As a member of the millennial generation, limited participation of women in Torah study, life in the Old Country or even growing up in a predominately Jewish neighborhood—are a few of many aspects to the Jewish experience that are foreign to me. There’s a reason why my connection to my Jewish identity is strengthened through films like Yentl, An American Tail, and Biloxi Blues. Okay, it may be difficult to relate to a mouse, but the film still creates that yearning to connect with the past.
Younger generations are increasingly becoming removed from these experiences that have helped shape Jewish identity. For some, their only connection to Jewish culture is through films depicting Jewish life. The experience of yearning for the past and the sense of familiarity while watching films is referred to as nostalgia. Many Jewish films employ this technique, especially before the turn of the century.
But, what about the 21st century? Sure, there have been many films, especially in the comedy genre, that sprinkle Yiddish here and there, but that’s not enough to evoke nostalgia. One film that was not an instant hit, but became a cult classic was Wet Hot American Summer (2001). It was not explicit in its Jewish nature and addresses an audience whose identity is more fluid. This movie is more than a film about summer sleep-away camps—it’s about an intrinsic part of the Jewish experience. I never went to a Jewish summer camp, and yet I was still able to feel connected to the characters and feel a sense of familiarity. There are other Jewish experiences that are similar to summer camp, such as religious school or birthright, that still successfully creates nostalgia. Jewishness is not a focus in the film, but it’s definitely in the background enriching the viewing experience. The new series on Netflix, released at the end of July, chronicles the first day of camp and includes even more Jewish connections, from shofars to shlichim (a camp resident from Israel). This film, and series, brings a different form of nostalgia, one that reflects the current state of Jewish identity and its fluidity.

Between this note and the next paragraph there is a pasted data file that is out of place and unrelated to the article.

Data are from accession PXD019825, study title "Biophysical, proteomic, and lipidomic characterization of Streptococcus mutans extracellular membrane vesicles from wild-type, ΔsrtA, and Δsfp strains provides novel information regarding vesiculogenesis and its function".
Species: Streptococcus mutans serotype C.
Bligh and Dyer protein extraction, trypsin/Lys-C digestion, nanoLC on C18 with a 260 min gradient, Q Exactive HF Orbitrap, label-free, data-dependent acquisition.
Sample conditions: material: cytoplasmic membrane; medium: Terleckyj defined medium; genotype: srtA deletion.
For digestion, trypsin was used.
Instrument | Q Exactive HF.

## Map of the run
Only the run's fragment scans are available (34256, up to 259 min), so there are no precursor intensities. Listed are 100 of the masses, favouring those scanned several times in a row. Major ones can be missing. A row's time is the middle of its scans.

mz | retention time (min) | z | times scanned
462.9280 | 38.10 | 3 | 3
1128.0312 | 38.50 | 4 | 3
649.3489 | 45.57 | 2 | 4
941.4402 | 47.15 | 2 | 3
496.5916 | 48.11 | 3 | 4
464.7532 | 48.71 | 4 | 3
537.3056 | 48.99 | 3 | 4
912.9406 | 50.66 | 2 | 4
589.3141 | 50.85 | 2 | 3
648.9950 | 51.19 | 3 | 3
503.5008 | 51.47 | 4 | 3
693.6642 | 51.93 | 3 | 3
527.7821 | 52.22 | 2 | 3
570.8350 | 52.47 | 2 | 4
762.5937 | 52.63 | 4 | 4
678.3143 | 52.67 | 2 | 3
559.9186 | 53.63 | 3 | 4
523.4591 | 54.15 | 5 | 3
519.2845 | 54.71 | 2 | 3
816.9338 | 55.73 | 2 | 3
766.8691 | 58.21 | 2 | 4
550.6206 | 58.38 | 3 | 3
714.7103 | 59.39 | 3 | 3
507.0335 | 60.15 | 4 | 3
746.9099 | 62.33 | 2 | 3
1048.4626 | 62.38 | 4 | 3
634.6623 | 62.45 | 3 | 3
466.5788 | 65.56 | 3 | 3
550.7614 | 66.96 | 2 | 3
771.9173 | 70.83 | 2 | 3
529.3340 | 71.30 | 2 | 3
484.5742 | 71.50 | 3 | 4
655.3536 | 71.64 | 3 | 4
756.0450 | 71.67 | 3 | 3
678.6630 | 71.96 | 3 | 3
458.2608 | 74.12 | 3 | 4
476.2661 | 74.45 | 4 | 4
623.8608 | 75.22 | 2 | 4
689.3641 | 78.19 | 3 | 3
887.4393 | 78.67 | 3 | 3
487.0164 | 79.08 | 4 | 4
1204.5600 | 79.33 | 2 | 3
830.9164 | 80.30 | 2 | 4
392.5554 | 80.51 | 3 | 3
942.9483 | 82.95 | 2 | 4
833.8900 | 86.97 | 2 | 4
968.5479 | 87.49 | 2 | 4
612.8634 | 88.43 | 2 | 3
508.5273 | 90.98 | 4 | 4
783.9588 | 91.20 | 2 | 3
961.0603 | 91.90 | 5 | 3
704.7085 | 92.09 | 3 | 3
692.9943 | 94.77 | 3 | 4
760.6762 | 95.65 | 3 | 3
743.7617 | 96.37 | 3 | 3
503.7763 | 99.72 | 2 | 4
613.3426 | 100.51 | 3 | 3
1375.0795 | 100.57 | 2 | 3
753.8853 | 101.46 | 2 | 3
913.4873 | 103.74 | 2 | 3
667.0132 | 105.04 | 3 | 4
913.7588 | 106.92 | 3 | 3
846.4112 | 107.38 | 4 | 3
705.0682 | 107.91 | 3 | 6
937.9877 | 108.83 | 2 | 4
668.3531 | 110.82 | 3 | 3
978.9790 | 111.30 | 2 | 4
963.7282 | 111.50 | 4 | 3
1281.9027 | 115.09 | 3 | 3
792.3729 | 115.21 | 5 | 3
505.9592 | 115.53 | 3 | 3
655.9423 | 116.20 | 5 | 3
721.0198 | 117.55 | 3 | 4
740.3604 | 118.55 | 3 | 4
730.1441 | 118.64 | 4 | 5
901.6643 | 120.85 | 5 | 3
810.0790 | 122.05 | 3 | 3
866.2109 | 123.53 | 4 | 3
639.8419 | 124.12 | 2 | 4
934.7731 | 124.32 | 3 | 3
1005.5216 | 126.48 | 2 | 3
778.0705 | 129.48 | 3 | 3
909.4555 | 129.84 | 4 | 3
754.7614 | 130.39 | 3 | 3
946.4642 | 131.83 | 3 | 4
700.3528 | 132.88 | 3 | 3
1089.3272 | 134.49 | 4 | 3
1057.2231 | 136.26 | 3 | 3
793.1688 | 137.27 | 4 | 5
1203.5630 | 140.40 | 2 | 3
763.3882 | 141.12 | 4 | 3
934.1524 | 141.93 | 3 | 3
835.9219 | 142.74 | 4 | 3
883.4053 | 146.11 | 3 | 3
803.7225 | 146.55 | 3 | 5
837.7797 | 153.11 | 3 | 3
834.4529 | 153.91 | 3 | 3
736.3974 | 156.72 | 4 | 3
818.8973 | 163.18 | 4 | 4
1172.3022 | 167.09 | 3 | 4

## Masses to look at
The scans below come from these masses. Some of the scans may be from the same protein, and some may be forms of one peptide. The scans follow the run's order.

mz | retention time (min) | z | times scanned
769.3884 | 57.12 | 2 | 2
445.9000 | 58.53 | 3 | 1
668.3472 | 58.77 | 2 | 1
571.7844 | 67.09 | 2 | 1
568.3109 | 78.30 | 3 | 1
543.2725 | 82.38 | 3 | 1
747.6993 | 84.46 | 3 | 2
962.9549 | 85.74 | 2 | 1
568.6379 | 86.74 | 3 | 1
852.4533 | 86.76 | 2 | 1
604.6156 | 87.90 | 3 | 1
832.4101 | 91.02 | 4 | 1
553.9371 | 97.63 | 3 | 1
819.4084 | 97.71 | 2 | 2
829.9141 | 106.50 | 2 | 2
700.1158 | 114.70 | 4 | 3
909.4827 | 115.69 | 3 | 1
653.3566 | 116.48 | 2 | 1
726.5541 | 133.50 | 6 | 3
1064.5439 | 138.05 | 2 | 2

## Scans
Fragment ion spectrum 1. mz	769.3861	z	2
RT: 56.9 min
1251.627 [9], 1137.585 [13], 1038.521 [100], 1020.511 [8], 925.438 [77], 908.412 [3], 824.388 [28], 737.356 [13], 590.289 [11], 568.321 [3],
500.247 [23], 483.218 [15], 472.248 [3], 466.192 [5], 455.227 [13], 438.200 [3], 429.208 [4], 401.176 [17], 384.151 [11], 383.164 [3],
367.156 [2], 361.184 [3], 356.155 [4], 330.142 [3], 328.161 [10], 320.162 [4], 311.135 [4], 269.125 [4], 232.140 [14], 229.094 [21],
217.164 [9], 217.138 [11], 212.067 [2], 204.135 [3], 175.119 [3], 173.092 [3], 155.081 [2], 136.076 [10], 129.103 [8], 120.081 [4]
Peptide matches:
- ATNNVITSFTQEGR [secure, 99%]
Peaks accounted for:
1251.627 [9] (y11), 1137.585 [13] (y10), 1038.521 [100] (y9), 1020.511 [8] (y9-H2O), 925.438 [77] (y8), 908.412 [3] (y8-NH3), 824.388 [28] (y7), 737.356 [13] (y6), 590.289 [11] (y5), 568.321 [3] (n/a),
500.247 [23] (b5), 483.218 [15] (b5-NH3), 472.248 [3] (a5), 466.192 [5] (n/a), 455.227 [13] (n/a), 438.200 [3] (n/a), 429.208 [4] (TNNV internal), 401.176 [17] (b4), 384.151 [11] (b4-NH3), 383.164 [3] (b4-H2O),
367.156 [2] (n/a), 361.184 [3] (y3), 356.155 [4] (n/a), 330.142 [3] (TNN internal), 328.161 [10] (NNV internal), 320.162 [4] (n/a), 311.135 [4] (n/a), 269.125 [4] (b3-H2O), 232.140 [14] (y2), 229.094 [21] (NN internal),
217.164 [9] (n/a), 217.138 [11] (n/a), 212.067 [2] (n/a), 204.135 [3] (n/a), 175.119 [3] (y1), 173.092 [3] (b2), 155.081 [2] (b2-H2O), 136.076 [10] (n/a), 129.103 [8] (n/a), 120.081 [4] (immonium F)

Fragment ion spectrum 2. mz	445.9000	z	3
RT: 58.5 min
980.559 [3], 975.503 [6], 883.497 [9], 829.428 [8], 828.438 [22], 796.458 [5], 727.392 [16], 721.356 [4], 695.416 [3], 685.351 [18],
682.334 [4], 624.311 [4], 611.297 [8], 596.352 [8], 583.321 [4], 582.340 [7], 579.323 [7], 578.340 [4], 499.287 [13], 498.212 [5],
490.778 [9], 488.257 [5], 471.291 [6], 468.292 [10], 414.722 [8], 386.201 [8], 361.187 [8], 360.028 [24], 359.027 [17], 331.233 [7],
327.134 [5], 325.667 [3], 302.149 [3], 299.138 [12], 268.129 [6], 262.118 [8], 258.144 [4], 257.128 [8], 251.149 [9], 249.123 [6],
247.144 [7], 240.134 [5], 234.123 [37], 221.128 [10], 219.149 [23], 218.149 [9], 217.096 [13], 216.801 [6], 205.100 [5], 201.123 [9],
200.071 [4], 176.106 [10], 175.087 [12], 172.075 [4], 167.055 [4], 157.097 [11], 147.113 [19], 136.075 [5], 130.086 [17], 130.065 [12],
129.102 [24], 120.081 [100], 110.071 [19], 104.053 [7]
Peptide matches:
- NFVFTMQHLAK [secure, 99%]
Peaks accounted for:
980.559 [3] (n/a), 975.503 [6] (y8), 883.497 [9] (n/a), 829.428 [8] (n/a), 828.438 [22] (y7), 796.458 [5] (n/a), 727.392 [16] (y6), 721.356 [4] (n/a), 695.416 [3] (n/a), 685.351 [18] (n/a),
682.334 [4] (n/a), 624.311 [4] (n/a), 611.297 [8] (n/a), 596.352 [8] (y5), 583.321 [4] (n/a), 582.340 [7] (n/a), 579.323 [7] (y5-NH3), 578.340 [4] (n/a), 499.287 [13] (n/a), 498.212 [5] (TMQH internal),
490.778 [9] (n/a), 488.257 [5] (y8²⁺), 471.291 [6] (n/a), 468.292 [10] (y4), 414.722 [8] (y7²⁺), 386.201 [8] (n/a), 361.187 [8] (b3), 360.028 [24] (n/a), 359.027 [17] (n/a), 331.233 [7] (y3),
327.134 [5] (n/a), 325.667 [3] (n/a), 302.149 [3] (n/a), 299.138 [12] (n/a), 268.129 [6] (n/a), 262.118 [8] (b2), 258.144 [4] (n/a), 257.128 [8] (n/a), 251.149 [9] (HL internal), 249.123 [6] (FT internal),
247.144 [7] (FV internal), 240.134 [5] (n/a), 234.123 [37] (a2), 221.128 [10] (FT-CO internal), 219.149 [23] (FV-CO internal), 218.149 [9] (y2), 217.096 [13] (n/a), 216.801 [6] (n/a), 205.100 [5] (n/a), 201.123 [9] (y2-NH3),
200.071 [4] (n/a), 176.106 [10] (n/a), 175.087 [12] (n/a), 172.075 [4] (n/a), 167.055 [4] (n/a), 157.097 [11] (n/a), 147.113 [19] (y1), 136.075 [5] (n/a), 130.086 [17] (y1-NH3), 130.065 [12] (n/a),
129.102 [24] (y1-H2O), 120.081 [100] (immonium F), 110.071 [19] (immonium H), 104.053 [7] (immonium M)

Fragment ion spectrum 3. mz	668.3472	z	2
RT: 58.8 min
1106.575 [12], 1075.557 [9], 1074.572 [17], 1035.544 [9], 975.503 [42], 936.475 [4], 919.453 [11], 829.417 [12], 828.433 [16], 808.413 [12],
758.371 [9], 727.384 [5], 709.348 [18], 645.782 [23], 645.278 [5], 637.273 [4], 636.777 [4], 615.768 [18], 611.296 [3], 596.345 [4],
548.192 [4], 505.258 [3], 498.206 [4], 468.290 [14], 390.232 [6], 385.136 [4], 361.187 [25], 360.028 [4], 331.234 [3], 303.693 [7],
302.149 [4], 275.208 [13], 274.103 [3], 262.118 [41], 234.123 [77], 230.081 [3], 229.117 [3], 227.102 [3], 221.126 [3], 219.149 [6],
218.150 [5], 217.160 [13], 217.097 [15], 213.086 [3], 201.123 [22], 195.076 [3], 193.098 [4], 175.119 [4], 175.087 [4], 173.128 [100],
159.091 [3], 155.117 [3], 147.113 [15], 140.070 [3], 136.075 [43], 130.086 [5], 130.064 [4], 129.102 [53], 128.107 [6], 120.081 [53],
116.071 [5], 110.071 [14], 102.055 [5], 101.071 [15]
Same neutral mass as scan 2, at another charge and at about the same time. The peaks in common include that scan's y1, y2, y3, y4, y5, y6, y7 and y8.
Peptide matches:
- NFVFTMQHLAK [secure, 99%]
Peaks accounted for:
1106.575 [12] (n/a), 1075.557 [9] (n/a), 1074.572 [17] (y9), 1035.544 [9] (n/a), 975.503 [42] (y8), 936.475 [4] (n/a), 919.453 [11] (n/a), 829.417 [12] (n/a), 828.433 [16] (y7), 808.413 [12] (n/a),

Another film of this century that evokes nostalgia in a different way is Everything is Illuminated (2005) adapted from a book by Jonathan Safran Foer about a Jewish man who travels to Ukraine to find the woman who saved his grandfather from Nazis. Similar to other films of this century, look to A Serious Man for another example, this film addresses the preoccupation with putting together the fragments of the past to understand the present. There is also an anxiety hovering like a dark cloud: a fear that Jewish culture will continue to abate, coming closer and closer to obsolescence. Jewish nostalgia within films is then essential for the transmission of culture from the older to the younger generation.
Dvorah Lewis is a contributing writer.